At the same time, the company would shed more than $300 million in debt as part of a deal to sell all or virtually all of its assets, according to a press release from the business.
Jack Cooper Ventures also would limit its potential liability for the Central States Pension Fund, a teetering nationwide pension supported by 1,400 employers and covering nearly 400,000 union workers and retirees. Central States has become a prime example of overextended U.S. retirement systems with soaring funding needs, a growing base of a retirees, fewer active workers and concerns about running short of money needed to pay promised benefits.
While the federal Pension Benefit Guaranty Corporation insures most company pensions, the part of the program that backs up multi-employer pension plans, like those created with unions, is deeply underfunded and could fall short of fully funding benefits by 2025 if big systems falter.
Last month, the Democrat-controlled U.S. House passed a bill to support the most troubled pensions with forgivable loans. Passage by the Republican-dominated Senate appears far from certain amid concerns about costs.
In its bankruptcy filing, Jack Cooper Ventures said it could face $2 billion in liabilities if it attempted to withdraw from Central States. Under the plan worked out before the filing, the trucking company would move to a part of the fund not saddled with the steep withdrawal fees.
In addition, the company would be allowed to cut its weekly per-employee contributions to Central States by more than half. The savings are slated to be reinvested in new equipment for the business. Workers would receive all the retirement benefits they already accrued and would be in a more stable pension. But, going forward, they would earn new retirement benefits at a much slower rate.
“This is a difficult process but this is also a very good story about how you save jobs and put a company on the right path,” Amico said in an interview.
A spokesperson for the International Brotherhood of Teamsters, which represents employees at the company, was not available for comment.
A notice from a Teamsters negotiating committee described the proposed changes as a way to save jobs.
The shifts would need approval from Teamster locals’ leaders and members. The committee wrote that it had been informed that rejection of the offer “will lead to the company being sold piecemeal or liquidated resulting in the loss of virtually all jobs.”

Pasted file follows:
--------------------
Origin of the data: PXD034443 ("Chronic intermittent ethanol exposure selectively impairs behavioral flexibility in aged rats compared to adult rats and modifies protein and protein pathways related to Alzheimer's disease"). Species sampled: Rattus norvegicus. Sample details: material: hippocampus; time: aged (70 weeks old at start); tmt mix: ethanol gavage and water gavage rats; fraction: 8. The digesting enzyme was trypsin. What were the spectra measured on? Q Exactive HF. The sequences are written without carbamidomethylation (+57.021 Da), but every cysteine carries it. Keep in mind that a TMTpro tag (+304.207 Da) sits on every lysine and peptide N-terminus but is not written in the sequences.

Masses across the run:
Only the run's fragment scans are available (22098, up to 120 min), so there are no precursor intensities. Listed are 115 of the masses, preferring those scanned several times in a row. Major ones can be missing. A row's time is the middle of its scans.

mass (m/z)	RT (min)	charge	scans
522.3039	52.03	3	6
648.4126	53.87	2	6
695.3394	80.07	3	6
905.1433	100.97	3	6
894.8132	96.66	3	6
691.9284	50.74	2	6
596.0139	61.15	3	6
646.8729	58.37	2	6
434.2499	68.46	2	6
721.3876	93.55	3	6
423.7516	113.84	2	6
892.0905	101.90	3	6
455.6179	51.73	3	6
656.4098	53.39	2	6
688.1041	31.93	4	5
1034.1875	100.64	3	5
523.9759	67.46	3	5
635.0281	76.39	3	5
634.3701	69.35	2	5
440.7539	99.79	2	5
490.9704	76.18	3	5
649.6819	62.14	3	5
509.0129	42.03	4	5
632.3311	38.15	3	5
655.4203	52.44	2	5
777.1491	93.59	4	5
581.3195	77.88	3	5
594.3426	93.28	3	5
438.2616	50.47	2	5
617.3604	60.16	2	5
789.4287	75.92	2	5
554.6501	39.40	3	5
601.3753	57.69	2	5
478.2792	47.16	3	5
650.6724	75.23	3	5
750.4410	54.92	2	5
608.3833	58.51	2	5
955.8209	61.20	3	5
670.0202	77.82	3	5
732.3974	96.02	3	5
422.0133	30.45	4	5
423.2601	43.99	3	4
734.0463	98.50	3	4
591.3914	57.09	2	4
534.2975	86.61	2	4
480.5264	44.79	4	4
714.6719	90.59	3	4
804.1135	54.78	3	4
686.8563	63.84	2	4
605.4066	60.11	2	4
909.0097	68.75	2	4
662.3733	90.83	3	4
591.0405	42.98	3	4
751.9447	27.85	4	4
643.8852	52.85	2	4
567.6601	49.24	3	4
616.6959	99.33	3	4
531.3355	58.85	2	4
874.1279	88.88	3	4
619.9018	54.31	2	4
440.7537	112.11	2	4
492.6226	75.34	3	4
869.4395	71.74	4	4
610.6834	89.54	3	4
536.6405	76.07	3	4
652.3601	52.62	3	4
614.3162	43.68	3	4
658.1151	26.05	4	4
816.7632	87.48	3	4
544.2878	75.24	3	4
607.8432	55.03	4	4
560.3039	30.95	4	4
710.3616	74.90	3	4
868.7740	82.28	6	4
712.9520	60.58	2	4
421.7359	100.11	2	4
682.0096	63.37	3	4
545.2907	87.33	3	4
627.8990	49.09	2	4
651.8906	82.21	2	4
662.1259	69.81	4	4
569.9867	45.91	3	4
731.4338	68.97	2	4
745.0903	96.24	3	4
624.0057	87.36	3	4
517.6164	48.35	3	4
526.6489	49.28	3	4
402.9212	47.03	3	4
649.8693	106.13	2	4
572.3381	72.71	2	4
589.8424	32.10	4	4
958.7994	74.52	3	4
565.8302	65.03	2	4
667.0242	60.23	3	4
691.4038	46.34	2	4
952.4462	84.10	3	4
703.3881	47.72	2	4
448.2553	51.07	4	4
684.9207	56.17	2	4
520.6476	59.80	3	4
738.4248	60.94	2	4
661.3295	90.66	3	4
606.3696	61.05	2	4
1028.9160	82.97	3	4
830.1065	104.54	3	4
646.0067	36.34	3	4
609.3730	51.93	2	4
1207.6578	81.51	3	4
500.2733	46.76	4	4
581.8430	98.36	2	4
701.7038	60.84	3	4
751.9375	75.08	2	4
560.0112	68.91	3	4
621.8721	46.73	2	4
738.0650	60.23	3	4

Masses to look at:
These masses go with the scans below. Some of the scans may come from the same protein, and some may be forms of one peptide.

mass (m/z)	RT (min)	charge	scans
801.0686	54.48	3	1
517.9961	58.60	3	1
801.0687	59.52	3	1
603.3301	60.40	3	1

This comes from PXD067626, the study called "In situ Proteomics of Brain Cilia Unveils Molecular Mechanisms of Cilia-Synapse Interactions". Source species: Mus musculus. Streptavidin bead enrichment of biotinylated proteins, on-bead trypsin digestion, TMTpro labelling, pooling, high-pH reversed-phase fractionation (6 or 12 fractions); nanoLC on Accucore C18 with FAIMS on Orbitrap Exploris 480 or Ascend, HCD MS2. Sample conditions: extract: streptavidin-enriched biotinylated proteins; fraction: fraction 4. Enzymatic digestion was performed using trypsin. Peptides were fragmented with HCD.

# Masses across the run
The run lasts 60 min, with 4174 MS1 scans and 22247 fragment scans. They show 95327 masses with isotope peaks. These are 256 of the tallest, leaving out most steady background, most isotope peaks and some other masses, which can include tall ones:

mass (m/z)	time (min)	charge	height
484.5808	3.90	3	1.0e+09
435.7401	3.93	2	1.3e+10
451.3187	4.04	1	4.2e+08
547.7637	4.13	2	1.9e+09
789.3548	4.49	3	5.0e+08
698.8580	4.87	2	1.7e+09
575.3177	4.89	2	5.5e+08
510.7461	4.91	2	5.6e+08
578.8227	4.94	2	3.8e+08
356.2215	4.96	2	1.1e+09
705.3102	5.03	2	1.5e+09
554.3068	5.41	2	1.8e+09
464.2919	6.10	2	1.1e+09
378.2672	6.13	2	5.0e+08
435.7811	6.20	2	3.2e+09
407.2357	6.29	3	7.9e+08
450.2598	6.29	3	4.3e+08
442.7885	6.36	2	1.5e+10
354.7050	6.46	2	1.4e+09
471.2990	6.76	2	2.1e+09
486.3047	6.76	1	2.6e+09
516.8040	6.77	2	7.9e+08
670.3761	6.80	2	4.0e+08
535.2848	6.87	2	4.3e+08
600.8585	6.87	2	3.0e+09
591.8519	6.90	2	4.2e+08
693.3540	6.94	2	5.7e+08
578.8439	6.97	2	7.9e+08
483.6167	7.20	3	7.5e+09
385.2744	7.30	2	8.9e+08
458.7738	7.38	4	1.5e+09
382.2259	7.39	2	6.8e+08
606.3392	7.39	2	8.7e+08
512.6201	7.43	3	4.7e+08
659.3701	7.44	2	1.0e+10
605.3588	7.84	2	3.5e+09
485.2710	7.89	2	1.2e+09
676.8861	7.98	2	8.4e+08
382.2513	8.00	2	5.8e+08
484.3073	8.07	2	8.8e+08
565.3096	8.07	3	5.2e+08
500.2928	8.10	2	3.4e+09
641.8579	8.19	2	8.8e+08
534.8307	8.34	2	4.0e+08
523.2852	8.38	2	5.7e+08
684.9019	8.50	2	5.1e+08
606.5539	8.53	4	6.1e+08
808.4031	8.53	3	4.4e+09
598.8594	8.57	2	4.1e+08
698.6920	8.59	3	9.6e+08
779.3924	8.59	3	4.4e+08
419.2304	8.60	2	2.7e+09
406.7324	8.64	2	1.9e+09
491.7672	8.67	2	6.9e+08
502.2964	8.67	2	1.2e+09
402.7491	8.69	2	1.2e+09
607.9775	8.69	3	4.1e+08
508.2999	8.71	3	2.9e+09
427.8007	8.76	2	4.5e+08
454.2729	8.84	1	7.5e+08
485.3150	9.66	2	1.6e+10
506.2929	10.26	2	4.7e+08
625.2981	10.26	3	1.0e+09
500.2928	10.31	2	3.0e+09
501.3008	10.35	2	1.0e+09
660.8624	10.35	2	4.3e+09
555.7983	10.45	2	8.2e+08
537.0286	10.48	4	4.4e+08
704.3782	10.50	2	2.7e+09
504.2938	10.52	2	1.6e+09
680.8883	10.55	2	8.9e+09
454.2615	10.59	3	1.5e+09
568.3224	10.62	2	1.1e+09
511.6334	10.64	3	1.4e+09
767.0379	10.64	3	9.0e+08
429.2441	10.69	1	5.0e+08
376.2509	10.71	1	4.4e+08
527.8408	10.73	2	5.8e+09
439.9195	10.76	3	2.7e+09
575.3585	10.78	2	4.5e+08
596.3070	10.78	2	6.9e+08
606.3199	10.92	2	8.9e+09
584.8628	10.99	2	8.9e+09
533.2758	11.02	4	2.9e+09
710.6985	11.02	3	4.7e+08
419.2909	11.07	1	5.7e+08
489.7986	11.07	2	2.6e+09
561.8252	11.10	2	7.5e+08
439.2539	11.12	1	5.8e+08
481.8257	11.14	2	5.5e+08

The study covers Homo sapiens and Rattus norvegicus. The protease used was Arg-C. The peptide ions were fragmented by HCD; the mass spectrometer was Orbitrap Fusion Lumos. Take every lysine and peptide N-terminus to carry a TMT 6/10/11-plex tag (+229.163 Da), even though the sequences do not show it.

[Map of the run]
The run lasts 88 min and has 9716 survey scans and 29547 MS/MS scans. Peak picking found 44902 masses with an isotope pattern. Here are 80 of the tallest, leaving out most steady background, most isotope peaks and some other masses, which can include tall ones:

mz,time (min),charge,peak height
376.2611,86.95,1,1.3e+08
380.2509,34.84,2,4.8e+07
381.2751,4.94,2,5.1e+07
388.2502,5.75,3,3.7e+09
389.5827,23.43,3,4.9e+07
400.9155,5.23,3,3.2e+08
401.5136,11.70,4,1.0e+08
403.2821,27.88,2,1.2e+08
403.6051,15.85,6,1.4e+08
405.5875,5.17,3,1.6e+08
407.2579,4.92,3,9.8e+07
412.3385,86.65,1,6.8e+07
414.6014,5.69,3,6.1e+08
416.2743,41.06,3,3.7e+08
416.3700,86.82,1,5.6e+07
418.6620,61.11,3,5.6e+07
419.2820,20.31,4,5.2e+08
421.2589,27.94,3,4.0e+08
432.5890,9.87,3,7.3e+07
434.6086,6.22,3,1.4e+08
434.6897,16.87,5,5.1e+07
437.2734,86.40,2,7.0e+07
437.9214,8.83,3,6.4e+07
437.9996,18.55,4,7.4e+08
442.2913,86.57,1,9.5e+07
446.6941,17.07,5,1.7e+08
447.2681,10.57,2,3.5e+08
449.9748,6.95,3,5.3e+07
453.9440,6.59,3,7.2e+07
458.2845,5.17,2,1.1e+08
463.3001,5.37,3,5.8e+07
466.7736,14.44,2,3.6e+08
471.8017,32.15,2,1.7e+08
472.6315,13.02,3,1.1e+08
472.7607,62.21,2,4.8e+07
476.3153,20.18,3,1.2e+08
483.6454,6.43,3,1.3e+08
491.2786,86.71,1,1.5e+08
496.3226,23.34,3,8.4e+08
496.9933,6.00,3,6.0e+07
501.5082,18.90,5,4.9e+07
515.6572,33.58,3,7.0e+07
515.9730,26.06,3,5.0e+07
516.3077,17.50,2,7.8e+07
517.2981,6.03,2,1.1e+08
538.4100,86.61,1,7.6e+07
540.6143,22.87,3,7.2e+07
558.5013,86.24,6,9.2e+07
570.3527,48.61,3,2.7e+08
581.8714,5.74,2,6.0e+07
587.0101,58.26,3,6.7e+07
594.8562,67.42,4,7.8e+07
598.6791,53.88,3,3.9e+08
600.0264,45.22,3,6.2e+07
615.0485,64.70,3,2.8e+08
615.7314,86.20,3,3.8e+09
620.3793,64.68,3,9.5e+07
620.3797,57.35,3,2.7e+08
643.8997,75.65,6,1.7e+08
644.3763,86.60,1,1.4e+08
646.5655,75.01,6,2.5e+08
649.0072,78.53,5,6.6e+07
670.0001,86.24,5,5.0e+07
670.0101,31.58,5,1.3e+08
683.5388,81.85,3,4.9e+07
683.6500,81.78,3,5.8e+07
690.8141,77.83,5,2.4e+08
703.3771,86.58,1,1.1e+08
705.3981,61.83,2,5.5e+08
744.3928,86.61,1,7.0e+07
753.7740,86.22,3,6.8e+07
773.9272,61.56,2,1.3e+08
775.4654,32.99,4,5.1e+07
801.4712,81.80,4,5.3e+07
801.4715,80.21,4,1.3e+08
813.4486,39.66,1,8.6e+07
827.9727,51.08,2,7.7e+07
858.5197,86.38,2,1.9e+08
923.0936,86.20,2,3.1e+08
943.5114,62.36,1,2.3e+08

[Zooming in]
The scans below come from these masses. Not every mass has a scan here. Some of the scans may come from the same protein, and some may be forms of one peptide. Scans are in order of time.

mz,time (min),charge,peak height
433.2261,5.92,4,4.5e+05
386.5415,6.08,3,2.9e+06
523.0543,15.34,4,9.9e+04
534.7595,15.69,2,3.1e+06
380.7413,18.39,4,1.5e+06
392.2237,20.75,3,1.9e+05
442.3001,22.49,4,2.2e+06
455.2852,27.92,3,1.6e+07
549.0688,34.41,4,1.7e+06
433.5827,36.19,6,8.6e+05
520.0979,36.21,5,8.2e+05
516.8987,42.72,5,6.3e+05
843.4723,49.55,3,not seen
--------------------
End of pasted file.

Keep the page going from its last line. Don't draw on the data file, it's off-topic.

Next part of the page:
With the challenges faced by the company, Amico said her focus is on that, not a decision on whether to run for the U.S. Senate.
Nonetheless, she said she intends to speak out about the nation’s looming pension and retirement issues and will push lawmakers to act.
Kerwin Swint, the director of Kennesaw State University’s School of Government and International Affairs, said the bankruptcy issue “is an incredible distraction for someone thinking about getting in a competitive statewide race.”
While Amico can try to put the filing in a positive light, “it’s an added layer of issues and explanations” for a potential campaign, he said.
Amico lost her bid for the lieutenant governor seat against Republican Geoff Duncan. The Georgia Supreme Court is considering a legal challenge that contends tens of thousands of votes may have gone uncounted.
Amico’s father, Michael Riggs, began acquiring hauling companies in 2008. The family purchased Jack Cooper about a year later and bought other challenged trucking businesses. Riggs serves as Jack Cooper’s chief executive.
Revenues for the company have declined in recent years, and now fall below $600 million. Trade publication Transport Topics ranks Jack Cooper as the second largest car hauler in North America, down from the top spot.
It may fall farther.
As one of only two major unionized U.S. car haulers, Jack Cooper Ventures’ “unsustainable labor costs have made it impossible for the Debtors to compete with the increasing number of lower-cost, non-unionized companies,” according to the company’s bankruptcy court filing.
The company also said it has been hurt by flat or declining auto sales and the shrinking market share of big Detroit-based car makers that have historically had strong ties to unionized carriers. In addition, Toyota, which had been one of its biggest customers, has moved most of its business to lower cost haulers.
Cutting debt and reducing other costs will allow a new owner to invest in updating most of the company’s aging truck fleet, the company said.